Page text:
In recent years, and particularly since the financial crisis, earn-outs continue to find favour in private (and occasionally public) acquisitions as a means of bridging the valuation gap between purchasers and sellers. The drafting of earn-out clauses can be challenging, as the amount of the earn-out is calculated long after the deal is done. In our experience, there are a few key thoughts buyers and sellers should bear in mind when negotiating earn out clauses.

  1. KISS. If an earn-out is on the table, keep the metrics simple to reduce the likelihood of future disputes and to keep management and the buyer aligned.
  2. Alignment. Think about motivating both parties. Earn-outs tend to work better if the buyer’s business objectives are aligned with the incentives provided to the seller.
  3. Type. Determine what type of earn-out makes sense. A performance based earn-out is typically triggered when certain milestones are met. Time based earn outs pay out at a specific date. Sellers will likely favour performance based earn-outs, while buyers will likely favour time based earn-outs. Both carry risks. Performance based earn-outs may be missed as a result of events over which the parties have no control, such as market volatility, diminished access to capital and weakened consumer demand. Amounts paid under time based earn-outs, unless carefully drafted, may be “managed” by the buyer.
  4. Measurement Periods. To reduce the likelihood of disputes, buyers and sellers will want to discuss whether it makes sense to agree on interim performance measurements. Measurement periods will typically be tied to payment frequency.
  5. Payment Frequency. If an earn-out is time based, volatility in the operations or financial results of a target, whether or not due to current market conditions, may have a serious impact on the earn-out. A longer earn-out period increases the likelihood of potential disputes, while a shorter earn-out period may not enable the seller to realize the full value of an earn-out. Payments on the earn-out can be made monthly, quarterly, annually or at the end of the earn-out period. Generally, the more frequently payments are made, the less likely there will be a dispute.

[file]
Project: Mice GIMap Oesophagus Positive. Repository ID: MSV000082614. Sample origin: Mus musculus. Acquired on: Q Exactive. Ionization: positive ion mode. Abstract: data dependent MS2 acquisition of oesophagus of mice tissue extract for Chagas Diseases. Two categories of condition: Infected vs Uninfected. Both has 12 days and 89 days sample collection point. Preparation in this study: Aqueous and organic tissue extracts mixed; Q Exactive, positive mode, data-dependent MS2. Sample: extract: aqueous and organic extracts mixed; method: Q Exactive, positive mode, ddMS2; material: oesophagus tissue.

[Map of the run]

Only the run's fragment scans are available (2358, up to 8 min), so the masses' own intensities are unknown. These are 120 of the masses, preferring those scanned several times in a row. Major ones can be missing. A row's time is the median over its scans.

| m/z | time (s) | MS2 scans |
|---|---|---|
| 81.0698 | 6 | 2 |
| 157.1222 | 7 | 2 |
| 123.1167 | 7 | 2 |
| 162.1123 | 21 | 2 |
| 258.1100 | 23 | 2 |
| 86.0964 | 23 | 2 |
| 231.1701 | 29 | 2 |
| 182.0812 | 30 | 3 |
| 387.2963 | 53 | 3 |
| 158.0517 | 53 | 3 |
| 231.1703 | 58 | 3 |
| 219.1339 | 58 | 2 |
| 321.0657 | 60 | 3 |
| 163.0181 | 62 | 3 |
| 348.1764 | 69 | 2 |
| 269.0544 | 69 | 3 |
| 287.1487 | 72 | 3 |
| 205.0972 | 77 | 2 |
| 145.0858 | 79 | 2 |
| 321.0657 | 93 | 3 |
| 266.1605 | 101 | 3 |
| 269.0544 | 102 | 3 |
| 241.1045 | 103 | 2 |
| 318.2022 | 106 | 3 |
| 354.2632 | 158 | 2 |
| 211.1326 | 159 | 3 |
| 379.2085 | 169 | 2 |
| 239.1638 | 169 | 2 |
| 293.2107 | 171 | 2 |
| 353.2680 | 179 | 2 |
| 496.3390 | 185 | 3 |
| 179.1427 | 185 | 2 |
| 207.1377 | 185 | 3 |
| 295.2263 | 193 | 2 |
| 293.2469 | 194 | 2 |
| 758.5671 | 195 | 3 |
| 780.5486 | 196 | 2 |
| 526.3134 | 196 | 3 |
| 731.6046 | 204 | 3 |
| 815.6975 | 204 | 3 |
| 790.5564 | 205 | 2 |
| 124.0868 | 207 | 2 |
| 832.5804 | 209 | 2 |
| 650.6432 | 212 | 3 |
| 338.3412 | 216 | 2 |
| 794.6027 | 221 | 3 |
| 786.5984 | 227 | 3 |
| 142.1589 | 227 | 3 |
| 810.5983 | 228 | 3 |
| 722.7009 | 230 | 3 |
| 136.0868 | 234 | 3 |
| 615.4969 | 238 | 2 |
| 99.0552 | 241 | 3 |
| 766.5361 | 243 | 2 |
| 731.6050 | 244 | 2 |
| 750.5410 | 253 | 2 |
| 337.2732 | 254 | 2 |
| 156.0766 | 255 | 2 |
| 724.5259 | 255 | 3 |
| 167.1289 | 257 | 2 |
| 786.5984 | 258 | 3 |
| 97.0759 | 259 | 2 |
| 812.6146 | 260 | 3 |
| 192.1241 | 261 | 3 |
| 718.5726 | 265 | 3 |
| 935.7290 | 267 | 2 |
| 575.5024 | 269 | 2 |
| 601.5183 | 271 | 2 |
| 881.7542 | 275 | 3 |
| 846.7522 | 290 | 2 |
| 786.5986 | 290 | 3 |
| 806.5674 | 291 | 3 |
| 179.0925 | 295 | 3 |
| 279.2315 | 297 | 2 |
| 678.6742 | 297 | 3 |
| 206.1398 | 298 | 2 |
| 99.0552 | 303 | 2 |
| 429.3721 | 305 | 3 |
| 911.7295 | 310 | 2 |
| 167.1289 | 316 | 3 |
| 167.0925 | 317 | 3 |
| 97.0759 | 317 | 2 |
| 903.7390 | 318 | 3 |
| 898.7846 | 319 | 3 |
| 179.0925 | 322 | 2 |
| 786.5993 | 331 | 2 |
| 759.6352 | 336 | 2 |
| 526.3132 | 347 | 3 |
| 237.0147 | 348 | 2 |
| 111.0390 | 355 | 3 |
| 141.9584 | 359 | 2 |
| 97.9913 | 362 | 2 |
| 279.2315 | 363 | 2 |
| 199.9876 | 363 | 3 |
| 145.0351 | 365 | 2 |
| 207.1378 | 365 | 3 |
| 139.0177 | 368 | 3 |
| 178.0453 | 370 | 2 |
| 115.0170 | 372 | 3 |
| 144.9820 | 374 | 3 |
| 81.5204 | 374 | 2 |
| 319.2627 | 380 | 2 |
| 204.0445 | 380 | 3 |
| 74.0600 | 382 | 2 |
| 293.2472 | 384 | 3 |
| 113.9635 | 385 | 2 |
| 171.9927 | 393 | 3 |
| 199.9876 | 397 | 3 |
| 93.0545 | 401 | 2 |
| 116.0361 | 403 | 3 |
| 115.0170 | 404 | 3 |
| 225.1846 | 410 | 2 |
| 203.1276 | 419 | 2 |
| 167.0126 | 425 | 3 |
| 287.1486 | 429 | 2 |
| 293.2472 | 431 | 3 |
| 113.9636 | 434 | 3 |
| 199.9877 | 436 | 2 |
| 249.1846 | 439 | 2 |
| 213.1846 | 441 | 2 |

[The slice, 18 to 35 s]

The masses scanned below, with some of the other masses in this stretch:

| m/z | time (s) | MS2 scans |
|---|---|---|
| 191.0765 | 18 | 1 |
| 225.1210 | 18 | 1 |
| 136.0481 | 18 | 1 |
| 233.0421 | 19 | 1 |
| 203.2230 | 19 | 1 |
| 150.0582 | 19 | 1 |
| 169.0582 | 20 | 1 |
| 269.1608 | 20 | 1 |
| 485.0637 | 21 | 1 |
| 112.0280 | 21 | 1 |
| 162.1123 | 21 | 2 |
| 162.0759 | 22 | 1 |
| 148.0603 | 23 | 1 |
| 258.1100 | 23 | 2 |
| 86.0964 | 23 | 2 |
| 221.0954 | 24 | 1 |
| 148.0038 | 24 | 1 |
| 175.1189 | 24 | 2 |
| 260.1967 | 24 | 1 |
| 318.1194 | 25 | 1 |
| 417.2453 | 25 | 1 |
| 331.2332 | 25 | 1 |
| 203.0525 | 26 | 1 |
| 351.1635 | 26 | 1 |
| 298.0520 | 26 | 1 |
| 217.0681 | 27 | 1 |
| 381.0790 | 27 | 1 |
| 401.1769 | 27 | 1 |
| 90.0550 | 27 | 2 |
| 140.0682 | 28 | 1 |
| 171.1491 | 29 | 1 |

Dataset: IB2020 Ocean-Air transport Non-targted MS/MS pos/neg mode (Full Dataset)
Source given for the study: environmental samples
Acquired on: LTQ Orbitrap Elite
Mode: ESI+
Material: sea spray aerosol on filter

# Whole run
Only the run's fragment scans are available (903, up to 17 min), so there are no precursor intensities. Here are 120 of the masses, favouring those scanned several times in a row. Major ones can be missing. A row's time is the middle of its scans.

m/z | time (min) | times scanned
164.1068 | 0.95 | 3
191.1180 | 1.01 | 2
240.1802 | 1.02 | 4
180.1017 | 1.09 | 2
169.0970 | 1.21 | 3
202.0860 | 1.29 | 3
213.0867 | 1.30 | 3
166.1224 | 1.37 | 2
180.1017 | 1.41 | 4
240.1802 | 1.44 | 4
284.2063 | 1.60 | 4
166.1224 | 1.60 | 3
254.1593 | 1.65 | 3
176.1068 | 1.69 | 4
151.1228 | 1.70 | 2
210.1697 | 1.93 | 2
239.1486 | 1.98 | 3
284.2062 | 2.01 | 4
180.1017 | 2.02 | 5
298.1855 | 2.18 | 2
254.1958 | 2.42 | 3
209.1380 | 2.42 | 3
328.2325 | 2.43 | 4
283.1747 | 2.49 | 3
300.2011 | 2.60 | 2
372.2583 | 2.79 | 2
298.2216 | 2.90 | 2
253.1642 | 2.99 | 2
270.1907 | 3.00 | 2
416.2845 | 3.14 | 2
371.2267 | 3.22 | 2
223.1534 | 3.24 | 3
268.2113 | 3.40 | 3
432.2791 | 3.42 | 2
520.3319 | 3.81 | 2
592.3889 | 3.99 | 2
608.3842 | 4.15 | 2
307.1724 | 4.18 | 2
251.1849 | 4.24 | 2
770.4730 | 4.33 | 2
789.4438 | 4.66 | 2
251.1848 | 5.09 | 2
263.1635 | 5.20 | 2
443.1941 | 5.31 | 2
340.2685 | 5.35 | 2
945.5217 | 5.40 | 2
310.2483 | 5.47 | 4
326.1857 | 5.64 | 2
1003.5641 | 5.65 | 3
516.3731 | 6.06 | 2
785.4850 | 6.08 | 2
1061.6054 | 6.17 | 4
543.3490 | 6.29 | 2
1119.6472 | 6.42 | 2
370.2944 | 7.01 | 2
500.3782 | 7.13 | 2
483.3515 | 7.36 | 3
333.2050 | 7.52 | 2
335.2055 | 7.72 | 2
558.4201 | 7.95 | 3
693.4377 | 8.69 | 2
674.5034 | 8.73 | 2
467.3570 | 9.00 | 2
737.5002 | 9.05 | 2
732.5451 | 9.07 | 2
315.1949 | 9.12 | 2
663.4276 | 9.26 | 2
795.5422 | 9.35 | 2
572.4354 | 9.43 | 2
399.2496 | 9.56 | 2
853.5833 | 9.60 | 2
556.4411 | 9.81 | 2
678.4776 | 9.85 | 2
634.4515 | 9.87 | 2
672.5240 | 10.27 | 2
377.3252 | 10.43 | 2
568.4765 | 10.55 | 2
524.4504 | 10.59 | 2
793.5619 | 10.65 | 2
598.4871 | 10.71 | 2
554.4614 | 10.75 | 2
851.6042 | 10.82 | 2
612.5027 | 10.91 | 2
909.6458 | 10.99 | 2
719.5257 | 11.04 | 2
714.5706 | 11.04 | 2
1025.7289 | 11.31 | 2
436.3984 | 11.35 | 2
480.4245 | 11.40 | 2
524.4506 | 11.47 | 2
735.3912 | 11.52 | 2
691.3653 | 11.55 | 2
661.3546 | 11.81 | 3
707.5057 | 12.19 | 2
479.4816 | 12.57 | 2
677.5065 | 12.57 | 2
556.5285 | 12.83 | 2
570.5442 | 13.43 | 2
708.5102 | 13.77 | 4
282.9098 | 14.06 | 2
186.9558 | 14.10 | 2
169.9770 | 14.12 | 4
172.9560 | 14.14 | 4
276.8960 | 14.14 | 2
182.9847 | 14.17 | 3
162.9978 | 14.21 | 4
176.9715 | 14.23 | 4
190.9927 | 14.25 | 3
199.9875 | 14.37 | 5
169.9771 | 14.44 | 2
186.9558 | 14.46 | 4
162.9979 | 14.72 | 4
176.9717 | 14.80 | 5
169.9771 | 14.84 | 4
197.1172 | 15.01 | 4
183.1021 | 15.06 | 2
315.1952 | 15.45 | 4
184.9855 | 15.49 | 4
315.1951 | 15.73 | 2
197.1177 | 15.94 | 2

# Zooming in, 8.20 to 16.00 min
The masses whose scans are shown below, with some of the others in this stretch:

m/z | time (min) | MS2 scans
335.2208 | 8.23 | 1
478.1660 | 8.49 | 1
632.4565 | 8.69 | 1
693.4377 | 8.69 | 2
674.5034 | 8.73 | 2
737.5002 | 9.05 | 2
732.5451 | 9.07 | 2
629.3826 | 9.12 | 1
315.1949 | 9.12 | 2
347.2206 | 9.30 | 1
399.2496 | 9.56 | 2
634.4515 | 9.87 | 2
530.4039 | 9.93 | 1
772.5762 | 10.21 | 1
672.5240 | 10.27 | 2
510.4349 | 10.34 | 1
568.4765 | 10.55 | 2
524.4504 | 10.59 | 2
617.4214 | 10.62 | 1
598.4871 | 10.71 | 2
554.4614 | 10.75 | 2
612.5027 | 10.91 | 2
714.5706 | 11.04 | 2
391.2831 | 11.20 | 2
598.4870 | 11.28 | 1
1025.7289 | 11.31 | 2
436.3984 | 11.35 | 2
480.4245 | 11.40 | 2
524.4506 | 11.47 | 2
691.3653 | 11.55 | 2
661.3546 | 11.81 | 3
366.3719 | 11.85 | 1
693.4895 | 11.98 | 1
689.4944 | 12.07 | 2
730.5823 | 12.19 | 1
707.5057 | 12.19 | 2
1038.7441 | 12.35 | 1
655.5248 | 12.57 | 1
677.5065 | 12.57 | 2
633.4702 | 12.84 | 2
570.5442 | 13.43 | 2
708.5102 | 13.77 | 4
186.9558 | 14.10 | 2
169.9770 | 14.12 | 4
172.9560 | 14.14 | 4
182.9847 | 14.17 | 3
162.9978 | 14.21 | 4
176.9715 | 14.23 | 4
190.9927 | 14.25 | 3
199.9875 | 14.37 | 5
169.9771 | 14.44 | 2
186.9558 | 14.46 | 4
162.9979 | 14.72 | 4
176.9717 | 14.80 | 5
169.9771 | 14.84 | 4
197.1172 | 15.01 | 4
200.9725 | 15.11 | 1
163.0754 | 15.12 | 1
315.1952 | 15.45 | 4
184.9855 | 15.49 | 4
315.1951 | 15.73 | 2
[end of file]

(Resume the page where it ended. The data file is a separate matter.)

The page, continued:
6. Method of Calculation. While EBITDA, EBIT and net income are commonly used indicators of post-closing earnings, these measures are subject to interpretation. Try to have a third party financial professional review the earn-out clause before signing to ensure that the method of calculation will be interpreted the way the parties think it will. While this will not prevent disputes, it may reduce their likelihood. In determining which method of calculation to use, generally, purchasers will favour net income, as it will tend to be more consistent with a purchaser’s own internal method of valuing the target after closing whereas sellers, in order to avoid potential distortions between pre and post-closing operations and capital structure, will likely favour EBITDA or EBIT.
  7. Post-Closing Synergies. Buyers will want to consider a reduction in the amount of the earn-out where there are valuable post-closing synergies to be realized, such as reductions in personnel, shared services and other integration benefits.
  8. Taxation. Both buyers and sellers will want to maximize the tax efficiency of an earn-out so tax advisors should be involved in the drafting of the earn-out clause. The structure of an earn-out may affect the characterization of the income derived therefrom (ie. capital gain or income) and may result in greater tax liability.
  9. Dispute Resolution. Inevitably disagreements will arise with respect to the calculation of and entitlement to, earn-out payments. Buyers and sellers will want to consider an arbitration or other dispute resolution provision which includes (a) the appointment of a financial expert to act as arbitrator, (b) the confidentiality of the arbitration and (c) specific guidelines as to what methods of calculation should be used.
  10. Termination of the Earn-Out. Earn-outs often restrict a purchaser’s flexibility over the target’s operations. Future potential acquirors may be discouraged from acquiring assets encumbered by an earn-out. If an earn-out is contemplated in a situation where the buyer believes it may want to sell the target before the earn-out is paid, buyers will want to negotiate a buy out option for the earn-out up front